Hurricane Harvey’s lingering impact on the Texas energy sector is forcing producers to reduce guidance, not only from shut-ins in the Eagle Ford Shale but also because of petrochemical limitations at Gulf Coast processing facilities.

Oklahoma City-based Devon Energy Corp. on Friday said Harvey not only knocked out Eagle Ford output, but its impact on processing also cut into other U.S. production.

The exploration and production (E&P) company, which was producing 60,000 boe/d in the Eagle Ford before Harvey came ashore on Aug. 25, has reduced total 3Q2017 production guidance by 15,000 boe/d net, two-thirds oil-weighted.

Temporary storm-related limitations in the downstream, following flooding and damage at petrochemical facilities across the Gulf Coast region, “curtailed production in select areas of Devon’s U.S. operations,” management said. “Many critical third-party petrochemical facilities across the Gulf Coast region have now restarted and are in the process of ramping up to pre-storm capacity.”

Eagle Ford production has been restored to pre-storm levels, and inspections have found “minimal damage” to producing assets and facilities, Devon said.

The “one-time production impact to be confined to the third quarter and it represents one-half of 1% of Devon’s total expected volumes for the full-year 2017.”

For Denver-based SM Energy Co., the total effect on production from the hurricane is estimated at 200,000 boe, “which effectively reduces previously provided third quarter 2017 guidance to 10.6-11.0 million boe.”

The temporary effect on production was weighted 58% to SM’s natural gas output, 32% to natural gas liquids and 10% to oil. All production, drilling and completion operations since “have returned to normal.”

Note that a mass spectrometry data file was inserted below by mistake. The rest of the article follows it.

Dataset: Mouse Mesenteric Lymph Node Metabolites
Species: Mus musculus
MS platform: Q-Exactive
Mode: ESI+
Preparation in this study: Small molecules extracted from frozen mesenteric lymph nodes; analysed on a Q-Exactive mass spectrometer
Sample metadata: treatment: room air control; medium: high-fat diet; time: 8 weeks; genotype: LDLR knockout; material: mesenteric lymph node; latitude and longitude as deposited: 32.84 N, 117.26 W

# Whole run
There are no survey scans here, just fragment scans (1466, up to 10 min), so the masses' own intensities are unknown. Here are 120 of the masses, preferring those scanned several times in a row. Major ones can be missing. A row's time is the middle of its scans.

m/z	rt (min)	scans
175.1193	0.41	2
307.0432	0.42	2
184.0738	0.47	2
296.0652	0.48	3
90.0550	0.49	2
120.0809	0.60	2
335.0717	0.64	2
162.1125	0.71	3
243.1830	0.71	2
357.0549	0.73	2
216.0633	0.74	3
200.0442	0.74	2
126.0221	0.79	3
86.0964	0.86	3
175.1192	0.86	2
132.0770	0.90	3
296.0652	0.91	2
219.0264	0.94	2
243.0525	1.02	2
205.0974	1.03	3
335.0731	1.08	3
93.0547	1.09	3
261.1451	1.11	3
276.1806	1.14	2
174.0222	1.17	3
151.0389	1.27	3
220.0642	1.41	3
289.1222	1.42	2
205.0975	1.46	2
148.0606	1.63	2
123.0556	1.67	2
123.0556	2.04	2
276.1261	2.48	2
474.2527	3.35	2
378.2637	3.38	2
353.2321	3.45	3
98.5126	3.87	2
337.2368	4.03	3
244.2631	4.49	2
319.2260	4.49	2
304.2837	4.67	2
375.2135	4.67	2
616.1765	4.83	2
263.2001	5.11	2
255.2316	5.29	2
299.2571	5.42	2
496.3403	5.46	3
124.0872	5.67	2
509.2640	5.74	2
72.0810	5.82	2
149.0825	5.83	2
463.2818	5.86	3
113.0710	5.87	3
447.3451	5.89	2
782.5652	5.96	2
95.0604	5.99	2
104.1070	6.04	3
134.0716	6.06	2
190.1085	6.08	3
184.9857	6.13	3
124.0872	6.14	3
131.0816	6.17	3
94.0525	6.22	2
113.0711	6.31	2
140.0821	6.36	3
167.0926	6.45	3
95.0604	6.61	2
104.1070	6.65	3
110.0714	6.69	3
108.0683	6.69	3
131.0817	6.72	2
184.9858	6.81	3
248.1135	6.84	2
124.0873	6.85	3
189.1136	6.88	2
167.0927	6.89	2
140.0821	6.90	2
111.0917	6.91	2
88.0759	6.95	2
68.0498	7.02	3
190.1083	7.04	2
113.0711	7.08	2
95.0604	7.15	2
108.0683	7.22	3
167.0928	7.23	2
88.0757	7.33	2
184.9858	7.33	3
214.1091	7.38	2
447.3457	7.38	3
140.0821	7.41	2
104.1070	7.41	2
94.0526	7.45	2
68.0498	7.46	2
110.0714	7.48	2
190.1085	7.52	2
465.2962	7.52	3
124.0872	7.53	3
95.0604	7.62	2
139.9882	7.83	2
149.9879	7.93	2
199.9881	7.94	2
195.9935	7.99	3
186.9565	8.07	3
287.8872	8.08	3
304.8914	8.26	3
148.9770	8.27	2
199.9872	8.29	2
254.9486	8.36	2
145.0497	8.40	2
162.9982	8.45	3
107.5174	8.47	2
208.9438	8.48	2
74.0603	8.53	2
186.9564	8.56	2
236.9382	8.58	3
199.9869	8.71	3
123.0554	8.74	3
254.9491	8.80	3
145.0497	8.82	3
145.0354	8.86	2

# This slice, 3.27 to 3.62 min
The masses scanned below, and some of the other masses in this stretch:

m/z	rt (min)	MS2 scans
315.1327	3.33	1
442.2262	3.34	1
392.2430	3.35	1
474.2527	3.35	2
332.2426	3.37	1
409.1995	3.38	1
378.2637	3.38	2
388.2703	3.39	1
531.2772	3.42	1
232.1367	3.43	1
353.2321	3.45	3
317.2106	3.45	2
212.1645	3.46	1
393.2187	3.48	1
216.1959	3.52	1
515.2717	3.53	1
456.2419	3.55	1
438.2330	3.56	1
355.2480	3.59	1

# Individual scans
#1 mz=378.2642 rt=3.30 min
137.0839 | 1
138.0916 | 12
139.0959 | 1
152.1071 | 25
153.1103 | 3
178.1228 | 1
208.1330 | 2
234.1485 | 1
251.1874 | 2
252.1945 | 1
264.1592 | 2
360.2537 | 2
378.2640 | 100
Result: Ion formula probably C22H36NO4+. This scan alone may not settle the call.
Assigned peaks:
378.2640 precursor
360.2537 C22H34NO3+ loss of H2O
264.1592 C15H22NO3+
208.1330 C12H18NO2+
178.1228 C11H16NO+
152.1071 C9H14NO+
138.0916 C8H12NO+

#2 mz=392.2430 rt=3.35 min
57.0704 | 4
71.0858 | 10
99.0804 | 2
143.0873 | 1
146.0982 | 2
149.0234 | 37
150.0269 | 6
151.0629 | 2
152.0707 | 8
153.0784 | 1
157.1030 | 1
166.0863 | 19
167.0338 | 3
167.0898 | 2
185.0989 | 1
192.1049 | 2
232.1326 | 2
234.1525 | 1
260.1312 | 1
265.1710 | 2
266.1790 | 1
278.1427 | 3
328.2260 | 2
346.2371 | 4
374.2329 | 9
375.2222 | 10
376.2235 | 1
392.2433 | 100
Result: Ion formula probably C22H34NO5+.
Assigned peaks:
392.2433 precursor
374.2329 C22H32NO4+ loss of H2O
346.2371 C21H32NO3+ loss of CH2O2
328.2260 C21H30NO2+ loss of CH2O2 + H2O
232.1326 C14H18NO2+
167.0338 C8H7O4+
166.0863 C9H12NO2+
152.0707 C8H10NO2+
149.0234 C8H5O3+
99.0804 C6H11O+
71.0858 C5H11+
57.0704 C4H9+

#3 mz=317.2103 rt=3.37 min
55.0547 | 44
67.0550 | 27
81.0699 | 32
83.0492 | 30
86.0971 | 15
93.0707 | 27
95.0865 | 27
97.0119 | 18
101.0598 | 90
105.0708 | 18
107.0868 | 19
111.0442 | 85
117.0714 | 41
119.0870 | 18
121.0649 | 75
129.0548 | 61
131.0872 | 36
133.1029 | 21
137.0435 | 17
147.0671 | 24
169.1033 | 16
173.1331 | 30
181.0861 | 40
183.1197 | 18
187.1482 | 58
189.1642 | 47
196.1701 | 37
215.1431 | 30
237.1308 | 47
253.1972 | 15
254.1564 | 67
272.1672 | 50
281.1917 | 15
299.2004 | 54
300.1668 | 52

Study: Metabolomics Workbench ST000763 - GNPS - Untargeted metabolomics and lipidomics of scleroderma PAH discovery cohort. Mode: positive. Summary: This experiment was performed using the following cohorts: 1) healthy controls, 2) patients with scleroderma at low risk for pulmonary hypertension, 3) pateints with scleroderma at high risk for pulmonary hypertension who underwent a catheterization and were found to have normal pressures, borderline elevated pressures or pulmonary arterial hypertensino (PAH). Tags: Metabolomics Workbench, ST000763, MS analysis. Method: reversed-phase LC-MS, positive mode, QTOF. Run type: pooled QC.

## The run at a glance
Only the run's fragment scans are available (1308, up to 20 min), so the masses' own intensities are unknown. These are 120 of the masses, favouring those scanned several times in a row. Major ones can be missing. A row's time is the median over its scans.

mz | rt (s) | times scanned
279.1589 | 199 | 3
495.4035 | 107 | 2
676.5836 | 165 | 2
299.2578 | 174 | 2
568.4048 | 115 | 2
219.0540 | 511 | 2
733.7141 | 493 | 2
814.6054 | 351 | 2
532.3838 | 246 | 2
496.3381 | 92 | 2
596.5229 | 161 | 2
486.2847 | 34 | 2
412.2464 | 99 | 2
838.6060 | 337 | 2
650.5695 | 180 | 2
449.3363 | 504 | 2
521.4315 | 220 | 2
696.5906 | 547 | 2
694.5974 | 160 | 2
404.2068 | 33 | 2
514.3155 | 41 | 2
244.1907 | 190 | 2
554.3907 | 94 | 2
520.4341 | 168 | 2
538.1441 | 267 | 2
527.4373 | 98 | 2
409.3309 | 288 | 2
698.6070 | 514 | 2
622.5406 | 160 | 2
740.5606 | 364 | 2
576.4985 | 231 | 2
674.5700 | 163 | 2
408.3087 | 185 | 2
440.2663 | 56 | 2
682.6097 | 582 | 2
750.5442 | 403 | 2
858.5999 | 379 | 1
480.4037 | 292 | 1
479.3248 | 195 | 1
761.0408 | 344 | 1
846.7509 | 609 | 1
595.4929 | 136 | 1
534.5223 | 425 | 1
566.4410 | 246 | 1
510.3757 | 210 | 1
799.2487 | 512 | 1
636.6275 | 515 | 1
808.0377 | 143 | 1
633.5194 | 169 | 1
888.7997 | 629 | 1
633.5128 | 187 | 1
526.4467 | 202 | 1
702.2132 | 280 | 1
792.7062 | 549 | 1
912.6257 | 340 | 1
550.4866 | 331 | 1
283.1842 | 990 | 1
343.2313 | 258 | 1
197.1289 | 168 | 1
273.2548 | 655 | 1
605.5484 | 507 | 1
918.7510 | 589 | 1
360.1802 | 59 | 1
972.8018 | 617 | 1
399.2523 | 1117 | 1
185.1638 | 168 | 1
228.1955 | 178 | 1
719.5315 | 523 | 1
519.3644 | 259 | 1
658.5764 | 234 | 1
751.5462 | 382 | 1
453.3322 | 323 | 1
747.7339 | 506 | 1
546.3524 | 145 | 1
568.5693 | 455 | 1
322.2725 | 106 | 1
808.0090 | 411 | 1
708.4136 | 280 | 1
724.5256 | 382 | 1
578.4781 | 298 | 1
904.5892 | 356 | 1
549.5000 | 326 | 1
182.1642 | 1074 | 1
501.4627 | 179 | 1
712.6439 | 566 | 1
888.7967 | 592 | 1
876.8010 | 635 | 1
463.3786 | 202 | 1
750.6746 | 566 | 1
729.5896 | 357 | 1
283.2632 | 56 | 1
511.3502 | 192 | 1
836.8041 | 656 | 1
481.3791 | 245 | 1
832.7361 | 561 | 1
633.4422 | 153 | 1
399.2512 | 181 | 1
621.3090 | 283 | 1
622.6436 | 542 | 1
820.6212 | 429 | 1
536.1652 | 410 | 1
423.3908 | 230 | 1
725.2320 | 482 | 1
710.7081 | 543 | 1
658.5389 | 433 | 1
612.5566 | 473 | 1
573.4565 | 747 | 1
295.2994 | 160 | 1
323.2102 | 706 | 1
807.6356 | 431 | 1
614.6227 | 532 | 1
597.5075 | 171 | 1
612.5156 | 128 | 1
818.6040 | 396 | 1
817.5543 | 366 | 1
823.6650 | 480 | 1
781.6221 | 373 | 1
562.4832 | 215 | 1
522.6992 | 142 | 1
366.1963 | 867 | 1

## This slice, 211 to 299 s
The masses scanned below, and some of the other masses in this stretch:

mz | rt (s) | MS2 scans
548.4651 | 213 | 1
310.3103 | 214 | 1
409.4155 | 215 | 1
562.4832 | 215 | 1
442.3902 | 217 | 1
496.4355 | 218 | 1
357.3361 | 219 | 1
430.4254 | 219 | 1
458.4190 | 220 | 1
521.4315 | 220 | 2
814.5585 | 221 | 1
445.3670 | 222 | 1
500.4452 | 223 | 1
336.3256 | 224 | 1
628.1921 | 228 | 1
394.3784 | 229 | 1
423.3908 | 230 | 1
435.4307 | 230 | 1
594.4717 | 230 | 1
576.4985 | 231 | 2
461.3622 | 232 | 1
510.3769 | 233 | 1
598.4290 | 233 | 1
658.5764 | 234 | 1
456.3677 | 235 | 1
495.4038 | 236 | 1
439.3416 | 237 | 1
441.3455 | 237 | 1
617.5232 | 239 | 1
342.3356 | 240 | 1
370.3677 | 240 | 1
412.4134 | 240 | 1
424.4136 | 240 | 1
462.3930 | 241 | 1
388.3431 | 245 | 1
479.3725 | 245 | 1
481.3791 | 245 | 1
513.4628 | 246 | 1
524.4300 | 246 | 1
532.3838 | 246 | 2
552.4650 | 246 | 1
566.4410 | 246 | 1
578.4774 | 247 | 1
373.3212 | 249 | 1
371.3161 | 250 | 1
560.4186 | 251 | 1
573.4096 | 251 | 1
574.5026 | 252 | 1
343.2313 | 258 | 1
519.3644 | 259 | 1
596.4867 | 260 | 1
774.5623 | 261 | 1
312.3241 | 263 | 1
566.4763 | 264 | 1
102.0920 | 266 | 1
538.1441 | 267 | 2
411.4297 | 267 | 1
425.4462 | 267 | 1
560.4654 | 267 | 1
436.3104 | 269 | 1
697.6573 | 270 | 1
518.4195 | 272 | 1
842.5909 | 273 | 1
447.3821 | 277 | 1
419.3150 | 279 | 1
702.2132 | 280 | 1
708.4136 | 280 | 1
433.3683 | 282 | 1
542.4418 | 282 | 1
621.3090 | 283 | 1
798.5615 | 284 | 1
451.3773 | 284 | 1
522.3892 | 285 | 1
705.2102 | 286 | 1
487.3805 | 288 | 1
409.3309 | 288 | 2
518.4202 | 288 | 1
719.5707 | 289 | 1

Most important, said SM management, “all of the company’s employees and families were safe during the disaster. The company’s Houston office remains closed due to flooding of the lower floors of the building, and employees are able to work from home.”
SM’s Eagle Ford daily operations are run from the field office in Catarina, TX, which was not affected by the storm. All of the producing assets were outside the storm’s path and unharmed.

“While the company had intermittent curtailments in certain production due to downstream, third-party facilities that were impacted by the storm, all of the company’s operations have returned to pre-Harvey production levels,” SM management said.

Harvey, which first trampled communities in South Texas at landfall and then flooded the Greater Houston area as it stalled on the Gulf Coast, caused substantial electricity outages, as power plants and transmission infrastructure were affected by high winds and significant flooding, the Energy Information Administration said Wednesday.

Eagle Ford operators began assessing operations once the storm had passed.

EOG Resources Inc., one of the biggest operators in South Texas, earlier this month reduced 3Q2017 guidance by 15,000 b/d to 320,000-330,000 b/d. However, full-year guidance is unchanged.

Chesapeake Energy Corp. CEO Doug Lawler also acknowledged earlier this month that the company had been impacted “to a pretty significant extent” in the Eagle Ford, with 20% of output still offline as of early September.

However, few E&Ps have reported significant damage from Harvey, which suggests that most of the shut-ins were driven by Gulf Coast refinery outages, causing a reverse domino effect in the value chain, according to Raymond James & Associates Inc.

Midstream assets carry E&P output to market, and even though they may have sustained minimal damage from the storm, operators were “at the mercy of refinery restarts, thereby pigeonholing Eagle Ford production recovery,” said Raymond James. “Further, refinery outages have potentially widespread implications for other major producing areas, including the Permian Basin and Midcontinent region, as much of production in these plays is transported to the Gulf Coast hub given its proximity.”